Thursday, 25 October 2007

A Nasty Case Of The Vapours

From the BBC website. Why heroines die in classic fiction: a preview of A Nasty Case Of The Vapours, which is on Radio 4 tonight (Thursday, 25 October) at 11.30am on Radio 4. The programme delves into literary forensics: what was wrong with Marianne in Sense and Sensibility, Cathy in Wuthering Heights and the Lady Dedlock in Bleak House? The presenter, Vivienne Parry, asks a number of historical-medical experts about the possibilities: TB, typhus, suicide, and so on. You can listen to the programme by clicking here (launches BBC Radio player).
      I'm pleased to see one of the experts quoted is Professor John Sutherland, Northcliffe Professor of English Literature at University College London. Sutherland has been described as "a sort of Sherlock Holmes of literature" for his astute analyses of obscure topics in fiction. Sometimes he explains obscure references and historical details; sometimes he attempts to find contemporary explanations for authors' mistakes, inconsistencies or anachronisms. For a taster of his methods, see Puzzles, Enigmas and Mysteries in the English Novel: Real Approaches to Fictional Universes (PDF), Sutherland's 1998 Adam Helsm lectue on the topic.
      For example, Charles Dickens appears to have shared a general early-Victorian lack of knowledge about swimming, or he would have known the unlikeliness of Abel Magwitch in Great Expectations, a middle-aged heavy smoker laden down with a legiron, managing to swim several hundred yards in the Thames in winter. (Compare with the modern "50:50:50 rule" for hypothermia onset: the average adult has a 50-50 chance of swimming 50 yards in water at 50 degrees). In the same novel, Sutherland argues, we simply have to assume plot expediency for some details, such as the older Magwitch being under threat of death sentence in a story set some years after the real-world abolition of the death penalty for returning transportees, and Pip (simply because he's the hero of the book) receiving no legal comeback for aiding an escaping criminal.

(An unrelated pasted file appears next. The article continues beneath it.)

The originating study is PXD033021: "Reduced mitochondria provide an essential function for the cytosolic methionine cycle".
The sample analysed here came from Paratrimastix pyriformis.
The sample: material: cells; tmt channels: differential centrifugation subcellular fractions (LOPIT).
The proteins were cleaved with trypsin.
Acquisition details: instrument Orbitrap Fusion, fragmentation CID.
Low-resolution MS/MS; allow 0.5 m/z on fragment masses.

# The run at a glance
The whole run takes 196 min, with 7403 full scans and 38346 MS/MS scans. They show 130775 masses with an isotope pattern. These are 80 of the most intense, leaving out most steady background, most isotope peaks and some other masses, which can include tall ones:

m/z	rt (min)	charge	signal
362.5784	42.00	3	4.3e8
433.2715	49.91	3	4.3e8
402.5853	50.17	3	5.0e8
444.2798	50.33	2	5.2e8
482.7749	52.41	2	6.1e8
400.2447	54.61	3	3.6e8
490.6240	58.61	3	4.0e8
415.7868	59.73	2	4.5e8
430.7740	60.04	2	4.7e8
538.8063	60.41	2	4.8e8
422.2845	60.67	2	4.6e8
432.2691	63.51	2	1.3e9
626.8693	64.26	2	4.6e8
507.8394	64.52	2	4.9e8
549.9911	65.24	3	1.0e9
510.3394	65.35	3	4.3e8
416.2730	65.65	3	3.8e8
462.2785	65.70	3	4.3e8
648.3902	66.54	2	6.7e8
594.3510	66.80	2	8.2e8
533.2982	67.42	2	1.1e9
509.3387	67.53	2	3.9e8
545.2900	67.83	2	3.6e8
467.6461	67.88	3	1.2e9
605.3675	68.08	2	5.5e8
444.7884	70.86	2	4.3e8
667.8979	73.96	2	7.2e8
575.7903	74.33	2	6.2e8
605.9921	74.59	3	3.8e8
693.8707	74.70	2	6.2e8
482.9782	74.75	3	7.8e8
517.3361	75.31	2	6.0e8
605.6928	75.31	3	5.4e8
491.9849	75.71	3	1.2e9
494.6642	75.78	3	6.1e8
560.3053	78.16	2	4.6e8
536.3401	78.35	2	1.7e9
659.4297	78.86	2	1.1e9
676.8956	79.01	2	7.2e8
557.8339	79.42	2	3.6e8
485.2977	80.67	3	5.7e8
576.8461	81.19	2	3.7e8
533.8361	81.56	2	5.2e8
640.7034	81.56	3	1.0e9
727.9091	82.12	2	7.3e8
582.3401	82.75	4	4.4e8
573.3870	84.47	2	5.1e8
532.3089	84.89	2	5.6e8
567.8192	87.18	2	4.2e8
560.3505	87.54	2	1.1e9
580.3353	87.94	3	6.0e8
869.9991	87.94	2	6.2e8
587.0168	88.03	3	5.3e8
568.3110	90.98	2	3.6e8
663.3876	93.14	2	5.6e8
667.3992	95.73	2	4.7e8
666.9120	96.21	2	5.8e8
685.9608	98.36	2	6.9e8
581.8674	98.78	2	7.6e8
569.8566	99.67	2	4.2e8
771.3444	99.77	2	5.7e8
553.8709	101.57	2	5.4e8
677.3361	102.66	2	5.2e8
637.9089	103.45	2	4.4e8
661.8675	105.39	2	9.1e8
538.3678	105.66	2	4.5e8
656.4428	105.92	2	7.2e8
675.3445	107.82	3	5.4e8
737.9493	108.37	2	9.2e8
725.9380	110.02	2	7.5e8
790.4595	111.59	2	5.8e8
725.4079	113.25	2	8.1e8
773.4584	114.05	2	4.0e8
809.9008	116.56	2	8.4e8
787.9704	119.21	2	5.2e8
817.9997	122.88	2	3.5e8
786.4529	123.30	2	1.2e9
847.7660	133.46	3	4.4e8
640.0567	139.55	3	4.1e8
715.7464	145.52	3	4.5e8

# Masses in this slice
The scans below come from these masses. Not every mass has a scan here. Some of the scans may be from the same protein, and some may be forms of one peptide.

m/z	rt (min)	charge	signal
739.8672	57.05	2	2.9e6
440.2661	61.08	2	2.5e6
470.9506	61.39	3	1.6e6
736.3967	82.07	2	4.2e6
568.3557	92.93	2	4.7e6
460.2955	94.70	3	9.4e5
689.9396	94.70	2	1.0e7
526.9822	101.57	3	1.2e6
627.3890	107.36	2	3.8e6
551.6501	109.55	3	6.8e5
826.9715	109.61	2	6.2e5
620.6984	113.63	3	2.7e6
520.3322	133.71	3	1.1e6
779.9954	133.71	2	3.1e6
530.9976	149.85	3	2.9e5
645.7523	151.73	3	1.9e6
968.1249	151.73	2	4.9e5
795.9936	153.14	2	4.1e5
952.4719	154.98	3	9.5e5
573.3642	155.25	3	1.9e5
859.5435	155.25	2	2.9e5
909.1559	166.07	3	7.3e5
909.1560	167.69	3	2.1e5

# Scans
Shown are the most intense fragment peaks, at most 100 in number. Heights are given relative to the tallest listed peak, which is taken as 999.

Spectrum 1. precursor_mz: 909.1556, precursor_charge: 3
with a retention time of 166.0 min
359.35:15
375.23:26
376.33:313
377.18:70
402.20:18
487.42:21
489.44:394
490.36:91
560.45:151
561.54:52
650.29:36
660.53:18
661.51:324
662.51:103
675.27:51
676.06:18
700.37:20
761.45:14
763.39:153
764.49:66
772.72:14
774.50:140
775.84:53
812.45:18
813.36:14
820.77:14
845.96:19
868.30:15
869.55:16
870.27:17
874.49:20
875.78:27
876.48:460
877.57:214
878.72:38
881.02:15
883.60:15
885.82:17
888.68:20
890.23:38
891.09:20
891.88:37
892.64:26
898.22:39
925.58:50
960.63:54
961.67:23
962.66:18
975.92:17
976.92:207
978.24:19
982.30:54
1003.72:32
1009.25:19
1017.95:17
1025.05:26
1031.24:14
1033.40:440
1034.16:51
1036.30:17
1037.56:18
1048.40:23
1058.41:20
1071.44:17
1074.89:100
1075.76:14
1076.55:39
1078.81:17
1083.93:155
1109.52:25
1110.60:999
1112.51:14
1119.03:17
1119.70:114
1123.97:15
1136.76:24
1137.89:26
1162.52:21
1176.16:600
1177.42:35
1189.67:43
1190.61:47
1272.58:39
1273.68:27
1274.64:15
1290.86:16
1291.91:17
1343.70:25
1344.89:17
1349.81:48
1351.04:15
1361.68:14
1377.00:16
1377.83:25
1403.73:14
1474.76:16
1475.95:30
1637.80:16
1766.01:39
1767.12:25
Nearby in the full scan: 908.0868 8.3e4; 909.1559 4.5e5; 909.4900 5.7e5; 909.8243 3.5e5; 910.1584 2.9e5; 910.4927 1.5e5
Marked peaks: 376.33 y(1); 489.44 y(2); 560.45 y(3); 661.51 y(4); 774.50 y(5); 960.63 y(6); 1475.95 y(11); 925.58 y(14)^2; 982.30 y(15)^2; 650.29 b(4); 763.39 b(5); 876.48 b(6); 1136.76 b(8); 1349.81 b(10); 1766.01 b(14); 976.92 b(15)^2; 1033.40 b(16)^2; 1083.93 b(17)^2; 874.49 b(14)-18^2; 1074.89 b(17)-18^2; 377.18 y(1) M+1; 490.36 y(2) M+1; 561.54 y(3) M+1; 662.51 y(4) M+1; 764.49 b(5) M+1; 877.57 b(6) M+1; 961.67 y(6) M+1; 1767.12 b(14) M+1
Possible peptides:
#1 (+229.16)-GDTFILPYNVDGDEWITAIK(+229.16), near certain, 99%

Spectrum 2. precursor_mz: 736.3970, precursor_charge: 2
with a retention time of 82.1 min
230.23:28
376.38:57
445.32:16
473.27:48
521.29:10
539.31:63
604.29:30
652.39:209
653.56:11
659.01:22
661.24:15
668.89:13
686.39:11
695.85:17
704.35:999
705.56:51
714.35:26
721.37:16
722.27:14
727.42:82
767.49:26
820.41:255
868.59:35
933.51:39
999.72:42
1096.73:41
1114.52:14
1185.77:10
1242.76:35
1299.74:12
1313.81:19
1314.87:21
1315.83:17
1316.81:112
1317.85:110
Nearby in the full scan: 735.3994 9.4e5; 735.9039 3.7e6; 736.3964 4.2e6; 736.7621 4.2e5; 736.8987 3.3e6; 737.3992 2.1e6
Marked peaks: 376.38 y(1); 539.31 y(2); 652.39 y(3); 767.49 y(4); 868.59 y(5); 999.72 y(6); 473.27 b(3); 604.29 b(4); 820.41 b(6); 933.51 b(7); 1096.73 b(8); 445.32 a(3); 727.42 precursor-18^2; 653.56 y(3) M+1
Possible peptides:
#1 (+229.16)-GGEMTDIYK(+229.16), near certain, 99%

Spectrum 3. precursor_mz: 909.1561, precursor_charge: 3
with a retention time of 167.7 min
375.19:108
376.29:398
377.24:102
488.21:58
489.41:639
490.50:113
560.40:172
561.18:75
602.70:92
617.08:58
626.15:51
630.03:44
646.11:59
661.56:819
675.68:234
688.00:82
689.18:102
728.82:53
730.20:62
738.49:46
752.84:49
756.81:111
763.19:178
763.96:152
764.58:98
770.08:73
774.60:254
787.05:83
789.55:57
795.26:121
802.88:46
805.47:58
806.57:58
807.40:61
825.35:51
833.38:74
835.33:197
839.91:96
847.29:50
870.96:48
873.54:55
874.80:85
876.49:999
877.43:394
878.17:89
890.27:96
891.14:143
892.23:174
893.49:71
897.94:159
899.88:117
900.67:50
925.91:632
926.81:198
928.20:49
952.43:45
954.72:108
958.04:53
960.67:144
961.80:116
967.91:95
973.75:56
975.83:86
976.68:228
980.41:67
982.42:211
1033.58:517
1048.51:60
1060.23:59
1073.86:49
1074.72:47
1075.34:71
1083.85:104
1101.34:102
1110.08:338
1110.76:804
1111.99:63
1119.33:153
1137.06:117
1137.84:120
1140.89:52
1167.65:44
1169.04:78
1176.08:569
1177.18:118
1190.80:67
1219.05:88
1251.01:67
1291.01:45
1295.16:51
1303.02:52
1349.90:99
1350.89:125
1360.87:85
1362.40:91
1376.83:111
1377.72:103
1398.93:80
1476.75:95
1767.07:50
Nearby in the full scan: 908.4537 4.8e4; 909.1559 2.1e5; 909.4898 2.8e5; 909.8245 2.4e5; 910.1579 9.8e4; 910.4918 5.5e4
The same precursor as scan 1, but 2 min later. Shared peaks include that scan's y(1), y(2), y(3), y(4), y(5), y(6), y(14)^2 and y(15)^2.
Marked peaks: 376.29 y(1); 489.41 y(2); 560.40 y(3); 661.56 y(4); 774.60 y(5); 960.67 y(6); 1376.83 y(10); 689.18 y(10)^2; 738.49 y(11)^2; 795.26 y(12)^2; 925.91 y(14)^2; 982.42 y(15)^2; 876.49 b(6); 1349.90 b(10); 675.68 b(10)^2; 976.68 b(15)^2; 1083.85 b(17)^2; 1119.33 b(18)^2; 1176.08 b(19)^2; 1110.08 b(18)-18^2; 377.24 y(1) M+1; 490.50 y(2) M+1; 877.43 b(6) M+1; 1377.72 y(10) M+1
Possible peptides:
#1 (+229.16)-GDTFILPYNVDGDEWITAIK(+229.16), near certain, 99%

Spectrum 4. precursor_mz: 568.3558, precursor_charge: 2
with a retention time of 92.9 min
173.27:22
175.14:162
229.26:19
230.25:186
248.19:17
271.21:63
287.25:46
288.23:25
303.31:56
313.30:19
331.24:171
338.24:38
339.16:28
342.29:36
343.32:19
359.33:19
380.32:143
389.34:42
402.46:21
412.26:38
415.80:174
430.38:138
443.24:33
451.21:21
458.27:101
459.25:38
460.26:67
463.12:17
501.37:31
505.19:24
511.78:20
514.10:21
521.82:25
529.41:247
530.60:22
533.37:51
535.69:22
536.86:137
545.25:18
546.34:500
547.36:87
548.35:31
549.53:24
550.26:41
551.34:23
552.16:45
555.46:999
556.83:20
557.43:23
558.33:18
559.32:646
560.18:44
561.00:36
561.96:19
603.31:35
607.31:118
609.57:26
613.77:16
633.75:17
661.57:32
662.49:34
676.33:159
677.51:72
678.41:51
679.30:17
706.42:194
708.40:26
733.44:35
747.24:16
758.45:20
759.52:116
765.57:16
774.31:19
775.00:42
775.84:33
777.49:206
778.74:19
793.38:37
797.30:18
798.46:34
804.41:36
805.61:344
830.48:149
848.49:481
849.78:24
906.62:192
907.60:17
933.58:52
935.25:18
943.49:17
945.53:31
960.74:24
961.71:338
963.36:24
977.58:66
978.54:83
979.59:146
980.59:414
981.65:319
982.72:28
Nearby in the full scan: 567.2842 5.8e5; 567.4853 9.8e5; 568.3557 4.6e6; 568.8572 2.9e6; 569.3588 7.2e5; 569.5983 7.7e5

With yet other examples, Sutherland attempts to find internal explanations to make a coherent story incorporating such problems, such as finding a far darker story of incest beneath the surface detail of Conan Doyle's The Adventure of the Speckled Band.

A sampler of the titles:
*Is Heathcliff a Murderer? (Great puzzles in 19th century literature: Why does Dracula come to England? How does Frankenstein make his monsters? Why does Jane Austen describe apple blossom in June? etc).
*Can Jane Eyre be Happy? (32 more literary puzzles: Why does Robinson Crusoe find only one footprint? Where does Fanny Hill keep her contraceptives? How good a swimmer is Magwitch? etc)
*Who Betrays Elizabeth Bennet? (Further puzzles in 19th century literature: Victorian drug habits, railway systems, sanitation, and dentistry).
*Where was Rebecca Shot? (Puzzles, curiosities and conundrums in modern fiction: Trainspotting, Rambo's knife, Piggy's (non)burning glasses, cyberspace, Inspector Morse, A Clockwork Orange, and John Grisham's 1990s The Firm that strangely has no personal computers).
* Henry V, War Criminal? (and other Shakespeare puzzles, co-written with Cedric Watts and Stephen Orgel: Is it summer or winter in Elsinore? Do Titania and Bottom make love? Is Hamlet's father's ghost stupid? etc).
      Sutherland's articles are always worth reading: see the John Sutherland page at the Guardian for an ongoing selection.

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